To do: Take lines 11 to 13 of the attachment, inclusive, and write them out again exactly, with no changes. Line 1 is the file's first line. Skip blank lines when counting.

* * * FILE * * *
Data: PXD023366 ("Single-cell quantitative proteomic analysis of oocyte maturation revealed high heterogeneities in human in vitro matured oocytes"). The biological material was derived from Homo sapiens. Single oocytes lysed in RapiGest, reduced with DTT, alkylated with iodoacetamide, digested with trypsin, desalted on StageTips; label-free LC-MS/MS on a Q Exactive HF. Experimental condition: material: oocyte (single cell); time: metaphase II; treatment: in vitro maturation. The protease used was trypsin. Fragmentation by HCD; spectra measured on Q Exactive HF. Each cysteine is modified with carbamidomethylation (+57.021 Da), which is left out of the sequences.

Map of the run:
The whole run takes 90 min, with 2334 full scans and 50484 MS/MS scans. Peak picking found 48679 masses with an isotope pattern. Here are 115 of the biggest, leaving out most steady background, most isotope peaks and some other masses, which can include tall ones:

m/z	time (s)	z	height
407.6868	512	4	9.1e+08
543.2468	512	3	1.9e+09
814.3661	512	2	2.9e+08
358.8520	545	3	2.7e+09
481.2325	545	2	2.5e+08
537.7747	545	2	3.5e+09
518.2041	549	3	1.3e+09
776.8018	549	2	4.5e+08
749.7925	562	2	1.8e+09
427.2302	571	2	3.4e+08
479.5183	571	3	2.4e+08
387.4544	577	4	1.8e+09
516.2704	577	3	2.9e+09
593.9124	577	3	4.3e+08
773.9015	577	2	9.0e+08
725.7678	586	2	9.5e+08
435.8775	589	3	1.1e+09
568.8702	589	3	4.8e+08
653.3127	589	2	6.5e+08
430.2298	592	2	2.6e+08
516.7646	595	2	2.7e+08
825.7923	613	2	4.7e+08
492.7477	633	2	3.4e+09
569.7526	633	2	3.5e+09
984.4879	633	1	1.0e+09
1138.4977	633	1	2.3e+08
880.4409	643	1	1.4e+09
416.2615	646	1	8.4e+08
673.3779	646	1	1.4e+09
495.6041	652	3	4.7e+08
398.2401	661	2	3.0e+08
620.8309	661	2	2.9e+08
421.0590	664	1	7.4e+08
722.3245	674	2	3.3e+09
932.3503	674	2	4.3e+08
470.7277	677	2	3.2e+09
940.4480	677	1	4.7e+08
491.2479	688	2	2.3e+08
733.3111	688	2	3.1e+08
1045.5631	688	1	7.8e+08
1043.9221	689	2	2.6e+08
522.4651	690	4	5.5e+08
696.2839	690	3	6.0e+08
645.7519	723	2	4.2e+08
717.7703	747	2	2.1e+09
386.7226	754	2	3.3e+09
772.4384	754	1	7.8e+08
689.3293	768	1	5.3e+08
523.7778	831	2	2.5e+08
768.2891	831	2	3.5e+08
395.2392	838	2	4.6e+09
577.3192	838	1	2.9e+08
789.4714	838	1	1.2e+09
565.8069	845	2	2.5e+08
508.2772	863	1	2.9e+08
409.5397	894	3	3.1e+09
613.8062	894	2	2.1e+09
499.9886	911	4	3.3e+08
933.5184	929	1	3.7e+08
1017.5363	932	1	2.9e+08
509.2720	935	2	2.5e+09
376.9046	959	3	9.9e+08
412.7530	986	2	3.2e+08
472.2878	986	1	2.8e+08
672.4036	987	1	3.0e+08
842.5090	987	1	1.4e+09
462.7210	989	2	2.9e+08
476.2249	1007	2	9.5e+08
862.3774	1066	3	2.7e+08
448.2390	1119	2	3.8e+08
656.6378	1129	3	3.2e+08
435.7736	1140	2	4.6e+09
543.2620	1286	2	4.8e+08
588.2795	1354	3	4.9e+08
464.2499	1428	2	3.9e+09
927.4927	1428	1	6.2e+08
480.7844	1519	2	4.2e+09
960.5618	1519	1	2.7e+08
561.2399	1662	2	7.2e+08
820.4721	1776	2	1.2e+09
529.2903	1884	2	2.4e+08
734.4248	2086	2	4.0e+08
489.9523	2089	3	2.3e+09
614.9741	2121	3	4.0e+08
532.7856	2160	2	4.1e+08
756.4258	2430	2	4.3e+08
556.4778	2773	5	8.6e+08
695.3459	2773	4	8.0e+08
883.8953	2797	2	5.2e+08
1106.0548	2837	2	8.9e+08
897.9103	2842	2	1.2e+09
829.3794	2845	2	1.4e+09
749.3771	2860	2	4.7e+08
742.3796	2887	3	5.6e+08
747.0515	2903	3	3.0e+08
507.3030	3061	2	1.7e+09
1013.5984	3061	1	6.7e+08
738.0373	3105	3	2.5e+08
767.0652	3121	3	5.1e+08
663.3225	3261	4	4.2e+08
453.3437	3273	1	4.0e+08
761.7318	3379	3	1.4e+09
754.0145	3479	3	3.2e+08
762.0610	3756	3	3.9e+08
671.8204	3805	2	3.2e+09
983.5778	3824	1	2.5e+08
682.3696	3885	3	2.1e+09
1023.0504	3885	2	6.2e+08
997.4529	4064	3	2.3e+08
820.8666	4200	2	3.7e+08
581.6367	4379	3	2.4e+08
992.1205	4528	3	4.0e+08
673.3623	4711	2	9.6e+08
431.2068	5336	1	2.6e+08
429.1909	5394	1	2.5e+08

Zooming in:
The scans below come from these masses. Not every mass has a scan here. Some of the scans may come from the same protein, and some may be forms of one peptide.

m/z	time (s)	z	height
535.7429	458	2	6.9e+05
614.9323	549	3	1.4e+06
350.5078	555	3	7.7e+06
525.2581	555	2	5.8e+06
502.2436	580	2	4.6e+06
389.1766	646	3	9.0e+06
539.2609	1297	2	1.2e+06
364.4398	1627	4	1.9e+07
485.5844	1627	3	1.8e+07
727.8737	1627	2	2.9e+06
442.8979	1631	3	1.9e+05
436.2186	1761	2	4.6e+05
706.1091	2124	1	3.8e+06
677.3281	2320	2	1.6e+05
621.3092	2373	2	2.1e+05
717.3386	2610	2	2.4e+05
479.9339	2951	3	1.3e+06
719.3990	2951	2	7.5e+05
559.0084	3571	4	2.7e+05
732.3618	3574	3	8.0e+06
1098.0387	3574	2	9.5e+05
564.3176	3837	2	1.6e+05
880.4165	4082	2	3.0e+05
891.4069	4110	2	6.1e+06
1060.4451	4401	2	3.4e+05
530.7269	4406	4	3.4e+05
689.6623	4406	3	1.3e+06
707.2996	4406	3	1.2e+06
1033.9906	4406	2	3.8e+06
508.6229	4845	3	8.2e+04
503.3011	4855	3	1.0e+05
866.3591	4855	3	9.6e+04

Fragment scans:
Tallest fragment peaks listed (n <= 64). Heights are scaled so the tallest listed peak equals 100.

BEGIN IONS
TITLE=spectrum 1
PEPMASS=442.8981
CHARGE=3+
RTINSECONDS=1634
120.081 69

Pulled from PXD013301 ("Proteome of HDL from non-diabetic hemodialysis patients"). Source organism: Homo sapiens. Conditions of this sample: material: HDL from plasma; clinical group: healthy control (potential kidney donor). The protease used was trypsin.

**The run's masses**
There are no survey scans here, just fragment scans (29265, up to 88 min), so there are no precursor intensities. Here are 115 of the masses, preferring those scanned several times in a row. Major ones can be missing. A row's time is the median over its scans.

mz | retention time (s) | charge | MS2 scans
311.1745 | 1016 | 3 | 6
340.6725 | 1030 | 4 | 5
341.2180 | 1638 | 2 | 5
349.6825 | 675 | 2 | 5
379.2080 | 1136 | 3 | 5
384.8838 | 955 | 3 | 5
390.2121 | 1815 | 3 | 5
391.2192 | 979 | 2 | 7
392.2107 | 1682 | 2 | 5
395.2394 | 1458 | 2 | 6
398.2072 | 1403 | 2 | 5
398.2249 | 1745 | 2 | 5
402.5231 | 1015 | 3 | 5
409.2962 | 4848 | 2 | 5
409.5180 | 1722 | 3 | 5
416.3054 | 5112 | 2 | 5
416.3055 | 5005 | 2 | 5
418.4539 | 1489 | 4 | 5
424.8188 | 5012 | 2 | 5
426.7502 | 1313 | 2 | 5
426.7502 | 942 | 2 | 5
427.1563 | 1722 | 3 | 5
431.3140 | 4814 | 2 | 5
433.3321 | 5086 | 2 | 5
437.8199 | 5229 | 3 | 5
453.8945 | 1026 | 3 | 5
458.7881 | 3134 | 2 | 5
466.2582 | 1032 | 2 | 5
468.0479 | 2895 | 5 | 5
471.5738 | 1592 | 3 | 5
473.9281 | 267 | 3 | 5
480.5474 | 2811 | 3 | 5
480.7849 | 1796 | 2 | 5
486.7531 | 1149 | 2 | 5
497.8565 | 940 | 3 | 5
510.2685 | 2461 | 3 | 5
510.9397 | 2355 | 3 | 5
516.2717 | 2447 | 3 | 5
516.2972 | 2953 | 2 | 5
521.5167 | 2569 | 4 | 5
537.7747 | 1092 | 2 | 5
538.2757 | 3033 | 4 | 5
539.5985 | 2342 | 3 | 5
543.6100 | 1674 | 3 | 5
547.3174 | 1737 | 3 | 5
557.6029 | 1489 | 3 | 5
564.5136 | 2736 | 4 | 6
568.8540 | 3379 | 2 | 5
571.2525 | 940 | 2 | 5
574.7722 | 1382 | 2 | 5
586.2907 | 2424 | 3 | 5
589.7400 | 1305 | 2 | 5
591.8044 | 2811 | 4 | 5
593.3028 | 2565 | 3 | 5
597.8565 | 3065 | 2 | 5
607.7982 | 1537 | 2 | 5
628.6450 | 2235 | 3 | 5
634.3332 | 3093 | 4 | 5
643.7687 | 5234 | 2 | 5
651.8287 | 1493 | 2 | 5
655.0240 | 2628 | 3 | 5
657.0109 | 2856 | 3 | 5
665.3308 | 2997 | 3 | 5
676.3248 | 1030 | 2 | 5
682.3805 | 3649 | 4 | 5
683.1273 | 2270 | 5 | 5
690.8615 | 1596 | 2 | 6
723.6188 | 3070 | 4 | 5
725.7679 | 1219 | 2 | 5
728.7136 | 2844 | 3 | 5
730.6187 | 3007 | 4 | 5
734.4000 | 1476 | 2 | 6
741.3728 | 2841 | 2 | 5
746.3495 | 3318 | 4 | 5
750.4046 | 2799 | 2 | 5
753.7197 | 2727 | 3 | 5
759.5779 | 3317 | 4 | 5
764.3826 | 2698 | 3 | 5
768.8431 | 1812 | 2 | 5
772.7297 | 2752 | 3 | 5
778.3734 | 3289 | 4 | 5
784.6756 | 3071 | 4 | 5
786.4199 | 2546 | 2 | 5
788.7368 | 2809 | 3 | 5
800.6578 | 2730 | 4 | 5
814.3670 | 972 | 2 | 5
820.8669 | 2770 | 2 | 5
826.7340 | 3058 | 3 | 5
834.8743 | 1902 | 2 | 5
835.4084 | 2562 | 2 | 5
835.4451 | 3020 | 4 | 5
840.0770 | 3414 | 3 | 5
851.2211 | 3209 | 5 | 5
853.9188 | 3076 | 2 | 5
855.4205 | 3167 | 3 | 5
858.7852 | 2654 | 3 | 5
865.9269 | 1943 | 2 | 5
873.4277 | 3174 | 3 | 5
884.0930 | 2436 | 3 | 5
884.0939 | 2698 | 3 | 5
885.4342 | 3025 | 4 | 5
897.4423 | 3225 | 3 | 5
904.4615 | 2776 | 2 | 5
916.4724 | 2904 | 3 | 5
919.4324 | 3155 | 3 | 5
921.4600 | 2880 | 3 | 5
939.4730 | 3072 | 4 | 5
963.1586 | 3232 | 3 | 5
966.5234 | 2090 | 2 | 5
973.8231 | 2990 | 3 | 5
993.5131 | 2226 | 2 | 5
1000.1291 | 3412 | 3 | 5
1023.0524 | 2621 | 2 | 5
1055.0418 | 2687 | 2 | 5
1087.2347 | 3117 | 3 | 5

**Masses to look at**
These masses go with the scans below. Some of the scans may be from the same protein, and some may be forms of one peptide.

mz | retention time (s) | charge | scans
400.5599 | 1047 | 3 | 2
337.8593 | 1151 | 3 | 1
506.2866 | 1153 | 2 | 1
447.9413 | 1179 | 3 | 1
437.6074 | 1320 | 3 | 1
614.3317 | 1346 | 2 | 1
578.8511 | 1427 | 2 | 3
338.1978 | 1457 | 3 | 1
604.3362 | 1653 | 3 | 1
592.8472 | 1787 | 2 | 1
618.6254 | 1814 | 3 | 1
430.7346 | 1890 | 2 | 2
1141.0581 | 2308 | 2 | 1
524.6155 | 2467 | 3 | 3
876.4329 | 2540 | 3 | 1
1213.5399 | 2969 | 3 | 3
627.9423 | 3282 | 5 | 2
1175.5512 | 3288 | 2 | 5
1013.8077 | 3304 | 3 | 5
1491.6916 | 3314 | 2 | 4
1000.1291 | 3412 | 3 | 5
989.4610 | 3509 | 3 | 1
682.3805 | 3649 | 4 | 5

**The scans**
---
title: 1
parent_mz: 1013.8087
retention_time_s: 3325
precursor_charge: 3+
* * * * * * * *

518.2041	549	3	1.3e+09
776.8018	549	2	4.5e+08
749.7925	562	2	1.8e+09